Multinational researchers have concluded that common antibiotics given to children under the age of four do not lead to an increase in the risk of type 1 diabetes or celiac, even if the children are susceptible to those conditions. The research was published in JAMA Pediatrics and looked at nearly 8,500 children from North America and Europe who were genetically at risk for type 1 diabetes and at another 6,500 children at risk for celiac.
The study asked parents to report when children took common antibiotics, including penicillin, amoxicillin, and cephalosporin, between the ages of 3 months and 4 years. More than 38,000 prescriptions for antibiotics were given to those children during that period, most often for middle-ear infections.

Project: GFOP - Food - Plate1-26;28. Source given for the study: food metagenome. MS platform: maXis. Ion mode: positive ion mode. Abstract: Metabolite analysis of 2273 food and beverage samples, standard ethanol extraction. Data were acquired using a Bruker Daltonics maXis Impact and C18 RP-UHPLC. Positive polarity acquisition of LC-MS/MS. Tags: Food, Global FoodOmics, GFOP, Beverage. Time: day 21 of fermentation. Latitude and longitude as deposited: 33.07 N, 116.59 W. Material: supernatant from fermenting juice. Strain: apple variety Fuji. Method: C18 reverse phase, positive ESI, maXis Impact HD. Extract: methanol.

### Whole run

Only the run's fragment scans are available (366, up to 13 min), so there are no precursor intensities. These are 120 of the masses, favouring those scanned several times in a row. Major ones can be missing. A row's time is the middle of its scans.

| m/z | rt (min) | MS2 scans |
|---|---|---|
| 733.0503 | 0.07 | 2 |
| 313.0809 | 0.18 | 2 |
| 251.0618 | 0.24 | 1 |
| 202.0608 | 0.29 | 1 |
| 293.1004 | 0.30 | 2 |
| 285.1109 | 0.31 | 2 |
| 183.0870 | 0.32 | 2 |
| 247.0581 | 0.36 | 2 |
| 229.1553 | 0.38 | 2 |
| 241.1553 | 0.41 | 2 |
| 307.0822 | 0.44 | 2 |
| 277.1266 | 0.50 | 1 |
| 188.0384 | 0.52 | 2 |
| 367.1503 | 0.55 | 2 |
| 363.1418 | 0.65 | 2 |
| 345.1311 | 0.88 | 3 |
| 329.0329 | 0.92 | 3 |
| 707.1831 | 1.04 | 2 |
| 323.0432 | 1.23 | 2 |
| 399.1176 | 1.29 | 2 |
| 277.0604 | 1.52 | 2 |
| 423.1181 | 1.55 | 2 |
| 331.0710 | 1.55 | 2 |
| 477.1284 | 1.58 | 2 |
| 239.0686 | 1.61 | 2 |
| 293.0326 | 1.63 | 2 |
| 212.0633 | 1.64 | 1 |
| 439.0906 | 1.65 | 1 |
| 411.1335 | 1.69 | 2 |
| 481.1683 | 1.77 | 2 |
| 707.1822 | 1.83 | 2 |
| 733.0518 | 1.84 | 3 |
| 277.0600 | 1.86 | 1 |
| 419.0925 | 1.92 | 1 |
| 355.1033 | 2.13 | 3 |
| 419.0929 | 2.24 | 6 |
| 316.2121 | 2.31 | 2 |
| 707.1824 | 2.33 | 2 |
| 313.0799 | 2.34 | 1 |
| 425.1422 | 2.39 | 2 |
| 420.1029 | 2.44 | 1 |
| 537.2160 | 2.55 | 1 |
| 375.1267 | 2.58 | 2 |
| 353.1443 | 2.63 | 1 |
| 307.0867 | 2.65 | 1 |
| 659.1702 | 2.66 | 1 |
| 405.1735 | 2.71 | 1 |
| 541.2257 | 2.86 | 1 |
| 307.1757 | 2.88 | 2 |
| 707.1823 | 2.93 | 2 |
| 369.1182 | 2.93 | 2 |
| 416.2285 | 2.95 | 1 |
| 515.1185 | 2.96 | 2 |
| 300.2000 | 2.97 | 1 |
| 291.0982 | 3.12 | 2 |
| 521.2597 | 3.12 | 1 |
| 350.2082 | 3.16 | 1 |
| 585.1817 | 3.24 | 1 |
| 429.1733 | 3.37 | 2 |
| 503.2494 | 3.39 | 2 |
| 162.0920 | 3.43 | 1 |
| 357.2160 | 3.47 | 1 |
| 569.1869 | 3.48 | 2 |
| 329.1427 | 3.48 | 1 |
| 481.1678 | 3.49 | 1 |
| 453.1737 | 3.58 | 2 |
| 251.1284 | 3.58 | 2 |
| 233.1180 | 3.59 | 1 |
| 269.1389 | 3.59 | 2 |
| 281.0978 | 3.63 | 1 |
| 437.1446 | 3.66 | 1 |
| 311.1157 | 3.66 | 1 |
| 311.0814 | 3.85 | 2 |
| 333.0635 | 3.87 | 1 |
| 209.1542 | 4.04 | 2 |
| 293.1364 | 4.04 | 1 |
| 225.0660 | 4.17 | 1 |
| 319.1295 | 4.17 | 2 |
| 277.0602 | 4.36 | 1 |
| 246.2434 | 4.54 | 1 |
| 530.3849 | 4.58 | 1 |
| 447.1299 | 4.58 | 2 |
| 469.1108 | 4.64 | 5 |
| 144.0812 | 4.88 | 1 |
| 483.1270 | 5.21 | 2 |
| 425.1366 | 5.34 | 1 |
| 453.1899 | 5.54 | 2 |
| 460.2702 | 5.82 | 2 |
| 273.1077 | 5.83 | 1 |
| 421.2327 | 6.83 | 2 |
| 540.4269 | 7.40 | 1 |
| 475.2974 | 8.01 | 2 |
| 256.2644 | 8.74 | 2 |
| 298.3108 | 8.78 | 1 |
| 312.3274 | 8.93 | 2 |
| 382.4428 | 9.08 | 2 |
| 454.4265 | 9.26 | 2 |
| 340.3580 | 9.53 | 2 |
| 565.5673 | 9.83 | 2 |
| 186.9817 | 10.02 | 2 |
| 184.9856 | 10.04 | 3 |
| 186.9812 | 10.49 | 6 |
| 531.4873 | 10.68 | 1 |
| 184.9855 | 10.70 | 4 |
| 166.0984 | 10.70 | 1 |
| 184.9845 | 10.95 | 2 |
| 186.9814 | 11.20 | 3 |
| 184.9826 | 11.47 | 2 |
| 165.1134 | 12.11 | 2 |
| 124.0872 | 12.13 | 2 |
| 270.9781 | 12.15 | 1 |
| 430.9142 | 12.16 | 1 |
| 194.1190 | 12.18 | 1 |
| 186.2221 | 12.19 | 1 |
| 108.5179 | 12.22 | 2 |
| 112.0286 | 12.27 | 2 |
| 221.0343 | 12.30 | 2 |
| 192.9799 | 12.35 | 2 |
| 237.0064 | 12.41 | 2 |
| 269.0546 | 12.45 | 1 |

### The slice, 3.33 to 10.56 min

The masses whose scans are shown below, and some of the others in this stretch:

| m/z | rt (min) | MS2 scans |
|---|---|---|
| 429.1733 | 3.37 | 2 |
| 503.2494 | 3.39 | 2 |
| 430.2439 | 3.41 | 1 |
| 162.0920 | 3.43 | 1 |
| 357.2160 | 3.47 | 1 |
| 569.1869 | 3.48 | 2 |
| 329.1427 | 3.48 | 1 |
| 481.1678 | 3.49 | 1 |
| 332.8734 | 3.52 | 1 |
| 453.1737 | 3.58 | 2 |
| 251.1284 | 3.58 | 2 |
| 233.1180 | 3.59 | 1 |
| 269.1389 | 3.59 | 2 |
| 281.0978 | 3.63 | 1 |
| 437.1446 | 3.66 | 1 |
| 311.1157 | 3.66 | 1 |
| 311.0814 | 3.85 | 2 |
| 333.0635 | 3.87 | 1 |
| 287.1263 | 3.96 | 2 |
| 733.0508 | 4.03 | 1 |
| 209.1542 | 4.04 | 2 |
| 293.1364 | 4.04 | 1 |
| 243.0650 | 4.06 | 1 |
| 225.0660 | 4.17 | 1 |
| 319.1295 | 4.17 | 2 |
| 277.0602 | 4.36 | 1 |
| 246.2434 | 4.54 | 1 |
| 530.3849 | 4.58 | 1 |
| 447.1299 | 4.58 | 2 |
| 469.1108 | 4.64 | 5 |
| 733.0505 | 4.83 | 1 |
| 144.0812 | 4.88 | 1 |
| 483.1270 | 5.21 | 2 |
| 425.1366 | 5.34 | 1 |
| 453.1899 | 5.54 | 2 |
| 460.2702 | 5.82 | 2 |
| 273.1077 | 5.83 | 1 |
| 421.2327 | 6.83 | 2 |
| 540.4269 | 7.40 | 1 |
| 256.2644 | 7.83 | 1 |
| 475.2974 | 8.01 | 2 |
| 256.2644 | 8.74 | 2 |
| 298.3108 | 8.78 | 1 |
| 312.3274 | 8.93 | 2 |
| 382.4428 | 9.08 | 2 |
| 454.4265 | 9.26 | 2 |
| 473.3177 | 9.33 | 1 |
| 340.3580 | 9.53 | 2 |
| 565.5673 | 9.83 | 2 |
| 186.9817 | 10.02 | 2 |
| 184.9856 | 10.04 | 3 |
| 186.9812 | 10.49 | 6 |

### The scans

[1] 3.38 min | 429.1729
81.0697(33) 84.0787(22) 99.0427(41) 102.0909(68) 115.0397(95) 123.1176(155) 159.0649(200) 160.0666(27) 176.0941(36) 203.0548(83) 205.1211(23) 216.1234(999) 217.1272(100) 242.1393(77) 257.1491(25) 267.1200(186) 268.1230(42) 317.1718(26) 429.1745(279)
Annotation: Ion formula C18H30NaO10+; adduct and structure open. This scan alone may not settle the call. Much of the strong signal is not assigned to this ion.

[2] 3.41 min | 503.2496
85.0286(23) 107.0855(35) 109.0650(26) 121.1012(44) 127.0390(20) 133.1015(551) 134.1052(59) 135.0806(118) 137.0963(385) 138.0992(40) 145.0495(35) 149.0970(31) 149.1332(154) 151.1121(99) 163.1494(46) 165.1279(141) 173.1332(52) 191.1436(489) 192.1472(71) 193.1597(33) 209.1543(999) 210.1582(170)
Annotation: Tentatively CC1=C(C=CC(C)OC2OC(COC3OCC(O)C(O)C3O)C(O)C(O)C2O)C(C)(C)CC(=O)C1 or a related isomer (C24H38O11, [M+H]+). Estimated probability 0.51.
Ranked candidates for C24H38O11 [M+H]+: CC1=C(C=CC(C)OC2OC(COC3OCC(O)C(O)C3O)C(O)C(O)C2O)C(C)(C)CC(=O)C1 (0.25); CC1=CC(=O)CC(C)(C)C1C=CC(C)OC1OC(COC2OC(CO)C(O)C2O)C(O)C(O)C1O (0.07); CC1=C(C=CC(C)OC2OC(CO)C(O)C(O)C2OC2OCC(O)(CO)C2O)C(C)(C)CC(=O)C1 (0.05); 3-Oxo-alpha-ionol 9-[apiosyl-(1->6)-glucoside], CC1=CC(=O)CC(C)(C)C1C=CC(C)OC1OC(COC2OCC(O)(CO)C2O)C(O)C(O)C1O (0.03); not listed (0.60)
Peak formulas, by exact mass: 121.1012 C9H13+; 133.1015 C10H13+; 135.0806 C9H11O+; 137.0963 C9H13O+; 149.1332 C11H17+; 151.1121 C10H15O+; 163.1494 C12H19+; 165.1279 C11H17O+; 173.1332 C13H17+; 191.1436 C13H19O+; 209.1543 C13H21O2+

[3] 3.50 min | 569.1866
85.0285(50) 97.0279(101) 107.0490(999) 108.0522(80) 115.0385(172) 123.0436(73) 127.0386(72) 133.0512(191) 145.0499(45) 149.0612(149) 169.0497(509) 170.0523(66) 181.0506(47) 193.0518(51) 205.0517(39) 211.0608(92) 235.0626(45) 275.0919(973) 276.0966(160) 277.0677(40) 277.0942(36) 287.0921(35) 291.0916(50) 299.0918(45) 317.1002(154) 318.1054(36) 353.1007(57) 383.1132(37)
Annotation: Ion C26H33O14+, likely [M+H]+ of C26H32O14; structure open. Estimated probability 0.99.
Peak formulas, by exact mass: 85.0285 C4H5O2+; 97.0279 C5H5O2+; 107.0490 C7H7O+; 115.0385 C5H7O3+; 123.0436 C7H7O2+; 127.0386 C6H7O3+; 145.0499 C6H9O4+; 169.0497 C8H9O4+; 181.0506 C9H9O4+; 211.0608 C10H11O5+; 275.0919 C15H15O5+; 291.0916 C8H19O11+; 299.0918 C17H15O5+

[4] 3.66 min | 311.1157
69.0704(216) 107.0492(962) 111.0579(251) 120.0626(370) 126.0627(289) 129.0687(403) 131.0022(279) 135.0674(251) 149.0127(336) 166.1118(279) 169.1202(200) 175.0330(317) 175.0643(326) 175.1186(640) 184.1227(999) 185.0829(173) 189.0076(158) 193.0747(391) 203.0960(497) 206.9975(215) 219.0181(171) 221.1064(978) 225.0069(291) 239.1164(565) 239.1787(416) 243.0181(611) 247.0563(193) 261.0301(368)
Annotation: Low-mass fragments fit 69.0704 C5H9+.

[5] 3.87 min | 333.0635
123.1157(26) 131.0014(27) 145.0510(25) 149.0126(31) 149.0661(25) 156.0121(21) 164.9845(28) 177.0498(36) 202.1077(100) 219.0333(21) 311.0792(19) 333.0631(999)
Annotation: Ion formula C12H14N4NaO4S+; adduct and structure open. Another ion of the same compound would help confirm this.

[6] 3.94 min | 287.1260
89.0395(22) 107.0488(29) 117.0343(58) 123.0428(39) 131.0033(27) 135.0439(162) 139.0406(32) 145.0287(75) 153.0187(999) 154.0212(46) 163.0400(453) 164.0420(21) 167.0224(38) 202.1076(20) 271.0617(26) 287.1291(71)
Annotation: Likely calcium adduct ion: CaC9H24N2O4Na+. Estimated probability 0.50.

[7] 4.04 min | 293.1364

Exposure to antiobiotics was not a factor in development of type 1 diabetes or celiac, the researchers found.
About 5.5 percent of the children in the study developed type 1 and about 11.6 percent developed celiac. The amount of antibiotics given to those children who were at risk and ultimately developed these problems were not correlated.
“We have no evidence that pediatric use of antibiotics affects the risk of Type 1 diabetes or celiac disease in either direction. It doesn’t increase or decrease the risk,” said Kaisa M. Kemppainen, Ph.D., a co-author of the study and a postdoctoral associate in the department of microbiology and cell science at the UF Institute of Food and Agricultural Sciences.
The research was conducted as part of The Environmental Determinants of Diabetes in the Young (TEDDY). The study is funded by the National Institutes of Health as a multicenter, multinational investigation.